Some days are like that, even in
Today was actually a really good day. It’s just that my brain couldn’t seem to figure out what country I was in and, consequently, I made a series of really stupid blunders. Nothing catastrophic happened, although I was pretty humiliated when I couldn’t write my name after having lived in Japan for almost seven months. (I swear, most days I can do it. I just temporarily forgot how!)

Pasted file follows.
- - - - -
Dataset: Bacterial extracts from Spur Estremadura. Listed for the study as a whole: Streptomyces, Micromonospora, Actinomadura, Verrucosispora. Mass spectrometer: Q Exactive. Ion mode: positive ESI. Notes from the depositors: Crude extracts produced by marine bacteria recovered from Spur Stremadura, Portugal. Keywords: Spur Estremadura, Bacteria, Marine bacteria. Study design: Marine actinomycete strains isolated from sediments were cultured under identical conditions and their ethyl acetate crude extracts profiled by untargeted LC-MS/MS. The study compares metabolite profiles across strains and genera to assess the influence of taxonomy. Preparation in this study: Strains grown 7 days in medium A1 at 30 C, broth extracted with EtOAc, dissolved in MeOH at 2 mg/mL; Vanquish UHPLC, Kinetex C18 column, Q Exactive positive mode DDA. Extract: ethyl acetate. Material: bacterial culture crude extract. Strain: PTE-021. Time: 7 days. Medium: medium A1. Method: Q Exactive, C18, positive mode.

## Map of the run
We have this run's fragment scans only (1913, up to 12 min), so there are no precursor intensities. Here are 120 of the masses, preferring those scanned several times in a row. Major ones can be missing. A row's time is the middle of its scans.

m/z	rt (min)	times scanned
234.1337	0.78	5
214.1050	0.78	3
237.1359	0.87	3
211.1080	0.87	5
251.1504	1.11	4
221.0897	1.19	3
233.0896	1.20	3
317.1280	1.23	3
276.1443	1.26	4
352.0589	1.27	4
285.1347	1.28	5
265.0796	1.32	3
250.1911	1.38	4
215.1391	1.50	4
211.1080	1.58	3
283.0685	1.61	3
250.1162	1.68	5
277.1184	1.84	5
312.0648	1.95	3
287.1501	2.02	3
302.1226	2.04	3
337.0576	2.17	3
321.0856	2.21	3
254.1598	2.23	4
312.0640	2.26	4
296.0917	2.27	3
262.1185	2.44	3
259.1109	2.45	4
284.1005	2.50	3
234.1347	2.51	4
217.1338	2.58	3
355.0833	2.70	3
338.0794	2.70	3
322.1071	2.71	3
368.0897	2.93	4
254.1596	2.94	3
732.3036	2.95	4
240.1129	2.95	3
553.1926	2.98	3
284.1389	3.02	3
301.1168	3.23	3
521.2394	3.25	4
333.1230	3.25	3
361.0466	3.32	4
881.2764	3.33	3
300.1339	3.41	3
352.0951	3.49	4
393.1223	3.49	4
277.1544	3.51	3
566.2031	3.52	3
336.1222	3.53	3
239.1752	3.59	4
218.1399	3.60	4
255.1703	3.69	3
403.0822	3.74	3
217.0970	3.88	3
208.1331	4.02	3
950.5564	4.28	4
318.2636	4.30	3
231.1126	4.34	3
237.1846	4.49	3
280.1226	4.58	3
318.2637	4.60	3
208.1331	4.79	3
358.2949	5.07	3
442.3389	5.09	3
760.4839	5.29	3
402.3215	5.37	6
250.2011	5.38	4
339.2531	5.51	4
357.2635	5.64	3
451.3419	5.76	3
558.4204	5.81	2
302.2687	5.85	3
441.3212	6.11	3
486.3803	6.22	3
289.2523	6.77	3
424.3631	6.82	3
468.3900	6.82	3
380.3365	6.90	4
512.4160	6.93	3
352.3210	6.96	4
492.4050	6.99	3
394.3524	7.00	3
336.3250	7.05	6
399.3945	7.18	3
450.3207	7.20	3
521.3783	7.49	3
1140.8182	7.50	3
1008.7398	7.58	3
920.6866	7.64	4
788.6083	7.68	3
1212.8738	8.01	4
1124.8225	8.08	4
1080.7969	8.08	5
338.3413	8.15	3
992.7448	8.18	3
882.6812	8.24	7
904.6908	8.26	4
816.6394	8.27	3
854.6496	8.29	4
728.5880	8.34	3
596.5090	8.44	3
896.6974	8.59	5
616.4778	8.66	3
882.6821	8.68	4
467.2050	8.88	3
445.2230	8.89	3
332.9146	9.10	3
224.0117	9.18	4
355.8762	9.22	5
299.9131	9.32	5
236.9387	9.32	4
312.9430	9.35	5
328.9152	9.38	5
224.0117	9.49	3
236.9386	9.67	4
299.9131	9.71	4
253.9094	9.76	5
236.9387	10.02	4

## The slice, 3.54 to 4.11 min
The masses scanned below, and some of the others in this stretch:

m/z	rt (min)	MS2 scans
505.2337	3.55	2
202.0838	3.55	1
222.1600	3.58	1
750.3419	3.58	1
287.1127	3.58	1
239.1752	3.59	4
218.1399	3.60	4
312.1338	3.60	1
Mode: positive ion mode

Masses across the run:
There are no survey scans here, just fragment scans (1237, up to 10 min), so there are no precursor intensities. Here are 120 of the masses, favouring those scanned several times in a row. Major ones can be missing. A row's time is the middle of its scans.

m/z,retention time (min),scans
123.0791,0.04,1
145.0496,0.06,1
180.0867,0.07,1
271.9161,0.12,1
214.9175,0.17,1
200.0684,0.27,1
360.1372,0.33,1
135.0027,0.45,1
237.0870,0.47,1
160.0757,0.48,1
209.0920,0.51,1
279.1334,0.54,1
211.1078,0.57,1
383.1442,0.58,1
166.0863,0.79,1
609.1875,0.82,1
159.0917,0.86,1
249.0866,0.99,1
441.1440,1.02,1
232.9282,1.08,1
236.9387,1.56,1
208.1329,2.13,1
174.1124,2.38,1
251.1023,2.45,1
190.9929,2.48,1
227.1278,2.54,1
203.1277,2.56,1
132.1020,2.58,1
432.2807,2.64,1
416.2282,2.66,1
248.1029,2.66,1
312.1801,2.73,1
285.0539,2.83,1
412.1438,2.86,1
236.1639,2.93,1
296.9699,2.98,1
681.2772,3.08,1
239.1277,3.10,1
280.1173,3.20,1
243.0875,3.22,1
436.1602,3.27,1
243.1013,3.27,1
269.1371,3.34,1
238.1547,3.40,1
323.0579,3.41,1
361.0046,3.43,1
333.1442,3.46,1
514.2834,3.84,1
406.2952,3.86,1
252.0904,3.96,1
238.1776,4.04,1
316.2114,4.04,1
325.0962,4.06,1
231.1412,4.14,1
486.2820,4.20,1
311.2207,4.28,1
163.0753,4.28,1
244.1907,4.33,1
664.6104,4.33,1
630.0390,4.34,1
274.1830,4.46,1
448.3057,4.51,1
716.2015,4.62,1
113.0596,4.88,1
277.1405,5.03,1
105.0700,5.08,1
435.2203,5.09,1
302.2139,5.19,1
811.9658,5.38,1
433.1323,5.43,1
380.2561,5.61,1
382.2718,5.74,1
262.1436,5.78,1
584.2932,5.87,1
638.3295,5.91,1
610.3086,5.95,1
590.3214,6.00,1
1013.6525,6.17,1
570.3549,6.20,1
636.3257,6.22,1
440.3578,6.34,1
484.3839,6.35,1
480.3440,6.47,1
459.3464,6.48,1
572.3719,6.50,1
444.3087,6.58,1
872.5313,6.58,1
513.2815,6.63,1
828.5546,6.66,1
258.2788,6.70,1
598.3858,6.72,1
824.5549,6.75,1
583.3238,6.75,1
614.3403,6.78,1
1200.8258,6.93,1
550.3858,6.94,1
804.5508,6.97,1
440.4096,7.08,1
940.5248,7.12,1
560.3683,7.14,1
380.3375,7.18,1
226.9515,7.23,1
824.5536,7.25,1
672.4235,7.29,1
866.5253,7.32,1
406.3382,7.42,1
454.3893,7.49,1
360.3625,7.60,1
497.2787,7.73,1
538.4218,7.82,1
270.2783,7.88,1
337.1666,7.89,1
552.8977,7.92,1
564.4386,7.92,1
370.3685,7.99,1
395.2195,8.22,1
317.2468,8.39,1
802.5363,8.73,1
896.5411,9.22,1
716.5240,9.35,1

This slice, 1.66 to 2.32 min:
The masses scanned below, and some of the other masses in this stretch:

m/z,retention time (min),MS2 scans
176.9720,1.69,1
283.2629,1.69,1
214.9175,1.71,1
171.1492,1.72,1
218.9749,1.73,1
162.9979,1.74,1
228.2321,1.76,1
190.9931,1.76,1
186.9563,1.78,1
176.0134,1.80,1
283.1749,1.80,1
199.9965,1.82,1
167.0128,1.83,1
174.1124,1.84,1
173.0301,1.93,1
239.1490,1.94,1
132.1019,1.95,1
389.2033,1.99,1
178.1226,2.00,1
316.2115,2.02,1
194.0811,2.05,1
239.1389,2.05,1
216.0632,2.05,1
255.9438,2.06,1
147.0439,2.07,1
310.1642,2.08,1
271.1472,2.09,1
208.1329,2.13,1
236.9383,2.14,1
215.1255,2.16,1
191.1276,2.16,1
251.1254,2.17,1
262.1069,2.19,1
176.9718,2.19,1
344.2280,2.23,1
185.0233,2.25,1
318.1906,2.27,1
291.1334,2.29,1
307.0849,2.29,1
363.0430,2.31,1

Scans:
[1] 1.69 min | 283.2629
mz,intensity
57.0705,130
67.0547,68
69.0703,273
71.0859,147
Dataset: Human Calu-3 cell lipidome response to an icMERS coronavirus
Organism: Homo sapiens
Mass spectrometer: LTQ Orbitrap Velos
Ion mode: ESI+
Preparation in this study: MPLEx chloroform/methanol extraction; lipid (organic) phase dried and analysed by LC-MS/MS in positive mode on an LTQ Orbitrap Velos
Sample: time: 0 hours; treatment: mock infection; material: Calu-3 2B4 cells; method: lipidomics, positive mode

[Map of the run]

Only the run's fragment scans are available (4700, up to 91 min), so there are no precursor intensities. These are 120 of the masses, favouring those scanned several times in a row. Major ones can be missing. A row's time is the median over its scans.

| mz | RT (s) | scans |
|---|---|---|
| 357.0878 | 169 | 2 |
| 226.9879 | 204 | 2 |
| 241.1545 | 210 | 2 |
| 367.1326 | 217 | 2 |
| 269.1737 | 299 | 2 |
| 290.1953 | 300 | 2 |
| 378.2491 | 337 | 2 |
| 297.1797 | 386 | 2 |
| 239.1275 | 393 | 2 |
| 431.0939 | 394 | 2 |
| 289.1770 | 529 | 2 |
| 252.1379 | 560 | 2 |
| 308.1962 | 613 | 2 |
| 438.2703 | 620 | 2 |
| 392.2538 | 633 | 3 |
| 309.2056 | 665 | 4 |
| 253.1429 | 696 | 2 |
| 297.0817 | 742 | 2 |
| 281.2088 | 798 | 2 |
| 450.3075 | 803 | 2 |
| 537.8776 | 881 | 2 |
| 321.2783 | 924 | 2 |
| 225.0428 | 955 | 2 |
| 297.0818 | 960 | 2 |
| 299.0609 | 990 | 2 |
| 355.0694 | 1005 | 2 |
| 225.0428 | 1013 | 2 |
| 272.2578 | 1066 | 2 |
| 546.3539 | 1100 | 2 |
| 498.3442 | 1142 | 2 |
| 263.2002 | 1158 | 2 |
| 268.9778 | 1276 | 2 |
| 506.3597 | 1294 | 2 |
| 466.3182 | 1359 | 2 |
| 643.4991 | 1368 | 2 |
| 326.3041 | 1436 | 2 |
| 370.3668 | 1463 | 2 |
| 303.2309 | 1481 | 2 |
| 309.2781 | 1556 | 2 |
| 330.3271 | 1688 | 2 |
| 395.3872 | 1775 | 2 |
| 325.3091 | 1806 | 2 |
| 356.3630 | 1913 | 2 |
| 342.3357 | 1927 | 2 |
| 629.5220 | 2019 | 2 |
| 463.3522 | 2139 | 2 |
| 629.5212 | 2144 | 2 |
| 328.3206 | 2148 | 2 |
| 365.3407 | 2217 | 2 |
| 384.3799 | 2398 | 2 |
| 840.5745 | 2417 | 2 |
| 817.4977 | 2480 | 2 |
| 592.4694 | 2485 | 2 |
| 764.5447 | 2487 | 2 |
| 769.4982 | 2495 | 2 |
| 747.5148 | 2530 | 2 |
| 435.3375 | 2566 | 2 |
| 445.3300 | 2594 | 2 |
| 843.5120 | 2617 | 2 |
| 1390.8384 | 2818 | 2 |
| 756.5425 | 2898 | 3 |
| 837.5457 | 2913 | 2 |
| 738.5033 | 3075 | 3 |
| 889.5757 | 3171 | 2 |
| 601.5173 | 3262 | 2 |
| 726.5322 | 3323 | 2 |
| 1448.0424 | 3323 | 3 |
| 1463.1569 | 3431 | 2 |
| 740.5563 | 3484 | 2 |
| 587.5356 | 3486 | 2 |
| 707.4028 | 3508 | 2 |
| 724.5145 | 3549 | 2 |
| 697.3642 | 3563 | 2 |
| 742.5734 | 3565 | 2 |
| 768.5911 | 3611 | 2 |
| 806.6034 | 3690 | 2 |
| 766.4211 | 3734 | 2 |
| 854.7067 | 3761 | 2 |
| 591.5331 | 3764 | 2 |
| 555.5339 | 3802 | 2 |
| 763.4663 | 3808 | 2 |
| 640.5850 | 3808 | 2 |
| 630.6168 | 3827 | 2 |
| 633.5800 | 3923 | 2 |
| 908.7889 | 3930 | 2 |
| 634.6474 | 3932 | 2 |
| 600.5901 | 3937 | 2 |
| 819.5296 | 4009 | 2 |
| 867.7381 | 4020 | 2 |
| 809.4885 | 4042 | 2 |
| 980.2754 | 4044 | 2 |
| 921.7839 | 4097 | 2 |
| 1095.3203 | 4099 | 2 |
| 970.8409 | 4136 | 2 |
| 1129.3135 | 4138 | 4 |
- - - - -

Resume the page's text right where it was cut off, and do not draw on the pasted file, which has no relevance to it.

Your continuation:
Oh, and you might be wondering what a gaijin trap is. Gaijin means “foreigner.” It’s actually an abbreviation of gaikokujin, which loosley translates to “person from outside the country.” (And I should probably mention that some people consider “gaijin” to be a rude or pejorative term. I, however, have no problem with it.) Gaijin traps are the gutters that run alongside most Japanese roads. They are sometimes covered and sometimes open. The covers can be either metal grates or sturdier-looking concrete shelves. Either way, it’s best to avoid walking on them. The covers can cave in or break and you can get hurt or just embarrassed.